By Mike Pomranz
Updated October 20, 2015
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Credit: Courtesy of Egg Addiction

Controversy is brewing in a very unlikely place: the world of animal-shaped egg molds. Strap in your yolks, people.

Last month, we wrote about a Kickstarter campaign for a “Cat Fried Egg Mold”—a mold that, upon its planned release in February, will allow people to make sunny-side-up eggs that look like a cat face. As fun as an egg mold shaped like a cat face is, and it is totally fun in a nearly incomprehensible way, the most newsworthy part of the campaign was how successful it was: Even three weeks ago, the mold had raised $44,000 from 1,600 backers. As of right now, it’s up to nearly 2,700 backers, totaling $72,634—over 14 times its goal.

But now some people are claiming that the creator, Cindy Ho, is a fraud and questions are swirling. Did Ho actually invent the idea of a cat-shaped egg mold? (Almost certainly not.) Is her cat-shaped egg mold even her own design? (Unclear.) Her Kickstarter campaign has recently been bombarded with all sorts of accusations. As Consumerist points out, other cat-shaped egg molds are available online. You can go right now and buy a cat-shaped egg mold from places like Amazon or Sur La Table. Even more damning, a mold that looks identical to Ho’s is available for purchase in bulk through Alibaba—the Chinese online shopping hub.

According to Ho, the Alibaba listing is actually stealing its images from her. And as far as the other molds go, as she’s been saying since back in September, she was inspired to make her molds elsewhere. “While traveling throughout Asia, I was inspired by the food culture in Taiwan and Japan,” she repeated recently to Consumerist. “I noticed that fun shaped animal goods get people really excited and happy.” Though everyone loves an original idea, apparently patent law doesn’t do much when it comes to egg molds, and egg molds of all sorts of designs—from owls to bunnies to skulls—have been on the market for quite some time. If you hoped you were breaking new ground by supporting this egg mold campaign, you were not.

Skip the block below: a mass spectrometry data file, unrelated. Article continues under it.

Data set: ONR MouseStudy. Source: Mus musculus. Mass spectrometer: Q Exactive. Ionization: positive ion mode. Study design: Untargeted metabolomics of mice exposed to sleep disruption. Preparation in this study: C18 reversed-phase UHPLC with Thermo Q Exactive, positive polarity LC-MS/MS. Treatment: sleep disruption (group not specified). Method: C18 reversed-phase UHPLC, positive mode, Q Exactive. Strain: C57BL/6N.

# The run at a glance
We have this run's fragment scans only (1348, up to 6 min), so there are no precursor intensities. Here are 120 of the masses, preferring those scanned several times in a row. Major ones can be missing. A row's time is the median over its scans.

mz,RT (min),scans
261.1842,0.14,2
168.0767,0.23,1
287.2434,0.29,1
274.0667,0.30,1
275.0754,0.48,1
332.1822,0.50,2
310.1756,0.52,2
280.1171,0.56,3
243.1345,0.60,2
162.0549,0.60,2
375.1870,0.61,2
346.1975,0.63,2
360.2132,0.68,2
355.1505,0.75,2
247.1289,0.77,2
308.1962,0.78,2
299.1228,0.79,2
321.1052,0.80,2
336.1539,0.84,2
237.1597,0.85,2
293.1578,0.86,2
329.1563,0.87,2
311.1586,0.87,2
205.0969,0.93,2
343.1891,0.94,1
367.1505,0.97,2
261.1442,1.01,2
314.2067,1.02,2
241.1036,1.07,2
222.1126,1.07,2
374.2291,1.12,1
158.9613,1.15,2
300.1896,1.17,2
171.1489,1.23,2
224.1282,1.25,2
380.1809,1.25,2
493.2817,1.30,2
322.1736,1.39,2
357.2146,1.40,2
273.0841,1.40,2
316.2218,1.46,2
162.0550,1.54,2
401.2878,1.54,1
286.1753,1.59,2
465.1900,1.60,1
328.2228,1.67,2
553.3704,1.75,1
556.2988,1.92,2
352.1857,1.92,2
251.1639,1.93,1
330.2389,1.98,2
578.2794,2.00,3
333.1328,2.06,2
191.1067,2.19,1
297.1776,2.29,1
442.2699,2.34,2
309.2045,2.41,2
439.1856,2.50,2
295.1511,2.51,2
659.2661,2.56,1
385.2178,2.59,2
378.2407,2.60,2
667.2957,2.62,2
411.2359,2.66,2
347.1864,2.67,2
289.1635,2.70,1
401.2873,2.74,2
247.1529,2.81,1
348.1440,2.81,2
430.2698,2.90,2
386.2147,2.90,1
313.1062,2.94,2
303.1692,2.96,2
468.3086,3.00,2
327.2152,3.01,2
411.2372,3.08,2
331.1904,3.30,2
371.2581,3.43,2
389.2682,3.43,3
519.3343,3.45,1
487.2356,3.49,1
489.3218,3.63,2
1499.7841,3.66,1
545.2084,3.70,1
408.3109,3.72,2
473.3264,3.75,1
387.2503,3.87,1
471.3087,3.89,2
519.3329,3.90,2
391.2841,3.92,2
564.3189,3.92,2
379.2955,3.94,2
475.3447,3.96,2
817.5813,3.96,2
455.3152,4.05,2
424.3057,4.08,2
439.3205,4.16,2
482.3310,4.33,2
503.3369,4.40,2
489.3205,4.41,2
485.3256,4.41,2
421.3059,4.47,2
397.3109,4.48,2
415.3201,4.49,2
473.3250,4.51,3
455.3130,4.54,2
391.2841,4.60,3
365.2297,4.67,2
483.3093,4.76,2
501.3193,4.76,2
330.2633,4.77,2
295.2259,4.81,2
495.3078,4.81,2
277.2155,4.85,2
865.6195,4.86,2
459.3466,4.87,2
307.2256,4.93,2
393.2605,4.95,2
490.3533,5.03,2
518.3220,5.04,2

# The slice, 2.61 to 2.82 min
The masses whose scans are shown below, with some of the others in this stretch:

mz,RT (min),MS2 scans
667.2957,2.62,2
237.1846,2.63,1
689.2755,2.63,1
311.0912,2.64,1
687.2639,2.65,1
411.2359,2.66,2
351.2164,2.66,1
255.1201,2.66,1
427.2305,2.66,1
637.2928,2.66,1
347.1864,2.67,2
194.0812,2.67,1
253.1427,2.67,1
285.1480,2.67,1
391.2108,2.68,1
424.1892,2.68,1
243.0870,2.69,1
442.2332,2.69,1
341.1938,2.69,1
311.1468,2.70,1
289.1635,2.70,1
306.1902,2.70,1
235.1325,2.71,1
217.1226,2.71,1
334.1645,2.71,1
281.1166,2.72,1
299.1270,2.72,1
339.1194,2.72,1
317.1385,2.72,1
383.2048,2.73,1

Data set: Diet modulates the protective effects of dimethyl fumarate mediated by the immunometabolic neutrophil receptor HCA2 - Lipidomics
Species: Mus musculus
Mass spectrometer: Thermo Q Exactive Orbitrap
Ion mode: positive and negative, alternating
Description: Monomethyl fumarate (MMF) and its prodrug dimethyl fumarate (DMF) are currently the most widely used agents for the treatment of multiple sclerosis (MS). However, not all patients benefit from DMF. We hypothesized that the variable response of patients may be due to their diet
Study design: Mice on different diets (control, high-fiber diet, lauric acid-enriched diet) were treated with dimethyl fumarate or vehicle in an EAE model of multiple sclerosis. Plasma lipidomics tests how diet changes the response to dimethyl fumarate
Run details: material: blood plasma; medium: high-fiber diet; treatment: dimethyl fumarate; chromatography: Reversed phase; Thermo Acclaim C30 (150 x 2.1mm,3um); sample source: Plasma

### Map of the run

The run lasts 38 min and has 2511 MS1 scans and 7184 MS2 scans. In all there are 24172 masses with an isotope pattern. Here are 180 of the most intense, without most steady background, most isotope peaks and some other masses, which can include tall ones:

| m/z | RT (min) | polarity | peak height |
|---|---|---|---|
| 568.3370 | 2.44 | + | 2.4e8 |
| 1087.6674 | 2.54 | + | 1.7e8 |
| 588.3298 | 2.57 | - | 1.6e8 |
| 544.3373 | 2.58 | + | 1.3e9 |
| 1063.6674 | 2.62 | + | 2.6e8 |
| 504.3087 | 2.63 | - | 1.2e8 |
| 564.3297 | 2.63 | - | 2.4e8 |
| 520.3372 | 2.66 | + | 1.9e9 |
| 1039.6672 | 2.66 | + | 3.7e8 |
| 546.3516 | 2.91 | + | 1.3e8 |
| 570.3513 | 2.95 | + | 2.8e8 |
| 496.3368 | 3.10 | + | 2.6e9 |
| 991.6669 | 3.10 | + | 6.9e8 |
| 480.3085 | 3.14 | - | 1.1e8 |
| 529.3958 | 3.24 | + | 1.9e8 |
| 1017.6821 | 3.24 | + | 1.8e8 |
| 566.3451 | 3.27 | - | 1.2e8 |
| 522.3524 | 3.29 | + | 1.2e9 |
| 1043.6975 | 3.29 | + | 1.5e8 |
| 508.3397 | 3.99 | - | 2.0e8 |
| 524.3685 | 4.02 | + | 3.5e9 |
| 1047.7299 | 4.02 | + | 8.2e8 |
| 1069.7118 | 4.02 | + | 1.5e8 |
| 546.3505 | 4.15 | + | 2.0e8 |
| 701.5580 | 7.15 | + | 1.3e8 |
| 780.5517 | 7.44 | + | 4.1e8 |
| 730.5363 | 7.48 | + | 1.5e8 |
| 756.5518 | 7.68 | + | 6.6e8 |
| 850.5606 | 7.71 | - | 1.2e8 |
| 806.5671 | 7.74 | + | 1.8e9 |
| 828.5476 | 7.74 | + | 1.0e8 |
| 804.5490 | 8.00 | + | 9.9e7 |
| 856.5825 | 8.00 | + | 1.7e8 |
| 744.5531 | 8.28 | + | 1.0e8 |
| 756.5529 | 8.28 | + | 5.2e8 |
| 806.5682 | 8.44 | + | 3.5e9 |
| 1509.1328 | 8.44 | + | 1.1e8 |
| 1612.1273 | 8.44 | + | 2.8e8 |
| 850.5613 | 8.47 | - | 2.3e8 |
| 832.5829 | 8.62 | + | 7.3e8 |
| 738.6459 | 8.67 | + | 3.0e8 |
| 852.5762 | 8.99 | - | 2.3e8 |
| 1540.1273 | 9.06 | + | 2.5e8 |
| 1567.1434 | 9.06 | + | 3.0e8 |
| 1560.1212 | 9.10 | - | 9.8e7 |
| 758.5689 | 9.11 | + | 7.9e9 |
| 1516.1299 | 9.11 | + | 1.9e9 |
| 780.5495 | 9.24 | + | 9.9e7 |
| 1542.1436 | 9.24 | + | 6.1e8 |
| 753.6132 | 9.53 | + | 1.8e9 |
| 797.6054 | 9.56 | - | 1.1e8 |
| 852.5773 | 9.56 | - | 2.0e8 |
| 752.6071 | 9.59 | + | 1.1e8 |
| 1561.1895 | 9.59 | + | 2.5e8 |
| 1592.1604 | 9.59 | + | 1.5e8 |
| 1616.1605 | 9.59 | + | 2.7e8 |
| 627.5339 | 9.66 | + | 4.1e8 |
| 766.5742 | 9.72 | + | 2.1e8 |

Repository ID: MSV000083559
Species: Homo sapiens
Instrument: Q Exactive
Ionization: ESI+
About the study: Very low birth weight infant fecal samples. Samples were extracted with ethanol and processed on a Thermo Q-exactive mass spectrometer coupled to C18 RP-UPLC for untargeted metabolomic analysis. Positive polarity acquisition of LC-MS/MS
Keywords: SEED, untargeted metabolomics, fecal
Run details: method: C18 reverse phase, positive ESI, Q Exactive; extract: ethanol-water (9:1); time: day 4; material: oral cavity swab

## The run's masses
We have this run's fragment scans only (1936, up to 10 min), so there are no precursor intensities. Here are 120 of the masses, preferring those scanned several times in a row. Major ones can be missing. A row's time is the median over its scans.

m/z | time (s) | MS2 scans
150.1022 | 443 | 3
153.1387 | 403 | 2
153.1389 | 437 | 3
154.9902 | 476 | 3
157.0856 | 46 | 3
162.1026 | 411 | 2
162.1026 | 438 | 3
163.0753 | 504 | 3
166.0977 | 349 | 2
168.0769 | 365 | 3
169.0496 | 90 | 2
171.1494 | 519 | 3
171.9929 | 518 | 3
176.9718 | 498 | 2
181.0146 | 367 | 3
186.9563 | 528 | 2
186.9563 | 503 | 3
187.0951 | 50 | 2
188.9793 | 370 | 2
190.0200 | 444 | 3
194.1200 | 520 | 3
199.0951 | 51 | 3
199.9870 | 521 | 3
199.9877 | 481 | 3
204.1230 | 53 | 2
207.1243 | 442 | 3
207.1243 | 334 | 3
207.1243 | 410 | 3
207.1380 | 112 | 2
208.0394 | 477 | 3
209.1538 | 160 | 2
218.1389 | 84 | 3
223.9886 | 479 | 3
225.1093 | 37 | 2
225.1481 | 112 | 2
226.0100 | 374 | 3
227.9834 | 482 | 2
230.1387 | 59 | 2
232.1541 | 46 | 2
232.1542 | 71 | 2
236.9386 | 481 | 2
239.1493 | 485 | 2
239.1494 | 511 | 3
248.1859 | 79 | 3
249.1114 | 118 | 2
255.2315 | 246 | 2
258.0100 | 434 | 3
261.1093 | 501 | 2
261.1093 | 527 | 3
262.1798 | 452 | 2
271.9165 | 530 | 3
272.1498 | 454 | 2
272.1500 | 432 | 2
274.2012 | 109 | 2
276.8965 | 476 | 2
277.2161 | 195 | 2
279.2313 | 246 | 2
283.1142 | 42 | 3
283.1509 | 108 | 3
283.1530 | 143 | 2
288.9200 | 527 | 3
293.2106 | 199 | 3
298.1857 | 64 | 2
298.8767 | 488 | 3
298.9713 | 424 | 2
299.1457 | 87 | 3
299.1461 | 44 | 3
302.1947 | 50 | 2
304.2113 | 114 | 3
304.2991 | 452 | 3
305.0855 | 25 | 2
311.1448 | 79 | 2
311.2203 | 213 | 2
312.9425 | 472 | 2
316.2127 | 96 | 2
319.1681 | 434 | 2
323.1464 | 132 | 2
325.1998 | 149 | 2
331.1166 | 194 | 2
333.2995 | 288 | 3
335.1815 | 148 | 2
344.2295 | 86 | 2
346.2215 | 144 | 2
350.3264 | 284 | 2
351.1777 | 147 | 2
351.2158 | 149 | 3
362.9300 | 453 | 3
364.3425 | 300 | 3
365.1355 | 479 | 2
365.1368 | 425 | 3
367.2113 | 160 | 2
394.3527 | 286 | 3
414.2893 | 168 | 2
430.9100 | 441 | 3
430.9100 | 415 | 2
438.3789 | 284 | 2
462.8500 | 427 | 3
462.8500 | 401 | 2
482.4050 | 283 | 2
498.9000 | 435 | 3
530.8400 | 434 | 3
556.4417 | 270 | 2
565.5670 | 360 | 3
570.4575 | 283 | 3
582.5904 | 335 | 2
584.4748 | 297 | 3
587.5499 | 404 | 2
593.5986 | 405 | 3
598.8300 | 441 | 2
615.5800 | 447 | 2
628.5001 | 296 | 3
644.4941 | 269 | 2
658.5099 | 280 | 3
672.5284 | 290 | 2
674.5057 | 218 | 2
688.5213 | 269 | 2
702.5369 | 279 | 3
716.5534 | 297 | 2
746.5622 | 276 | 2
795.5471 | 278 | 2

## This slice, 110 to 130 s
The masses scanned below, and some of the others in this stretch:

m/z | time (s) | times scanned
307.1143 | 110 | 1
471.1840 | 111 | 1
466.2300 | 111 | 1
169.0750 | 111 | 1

For their part, Kickstarter says their rules don’t allow the reselling of goods sold elsewhere, which Ho claims she’s not doing, so even if you question Ho’s morality in taking an egg mold and remixing it like some sort of evil egg mold mash-up artist, the campaign seems likely to stand at this point.

As one commenter points out on her campaign page, “[Ho] doesn't need to tell you her life story. If you don't actually want a cat mold just cancel your pledge.” Yeah, what kind of pretense did people think they were buying a cat mold under? It’s not like you’re out shopping for an original Picasso—and if you were, Kickstarter would probably not be the best place to do it.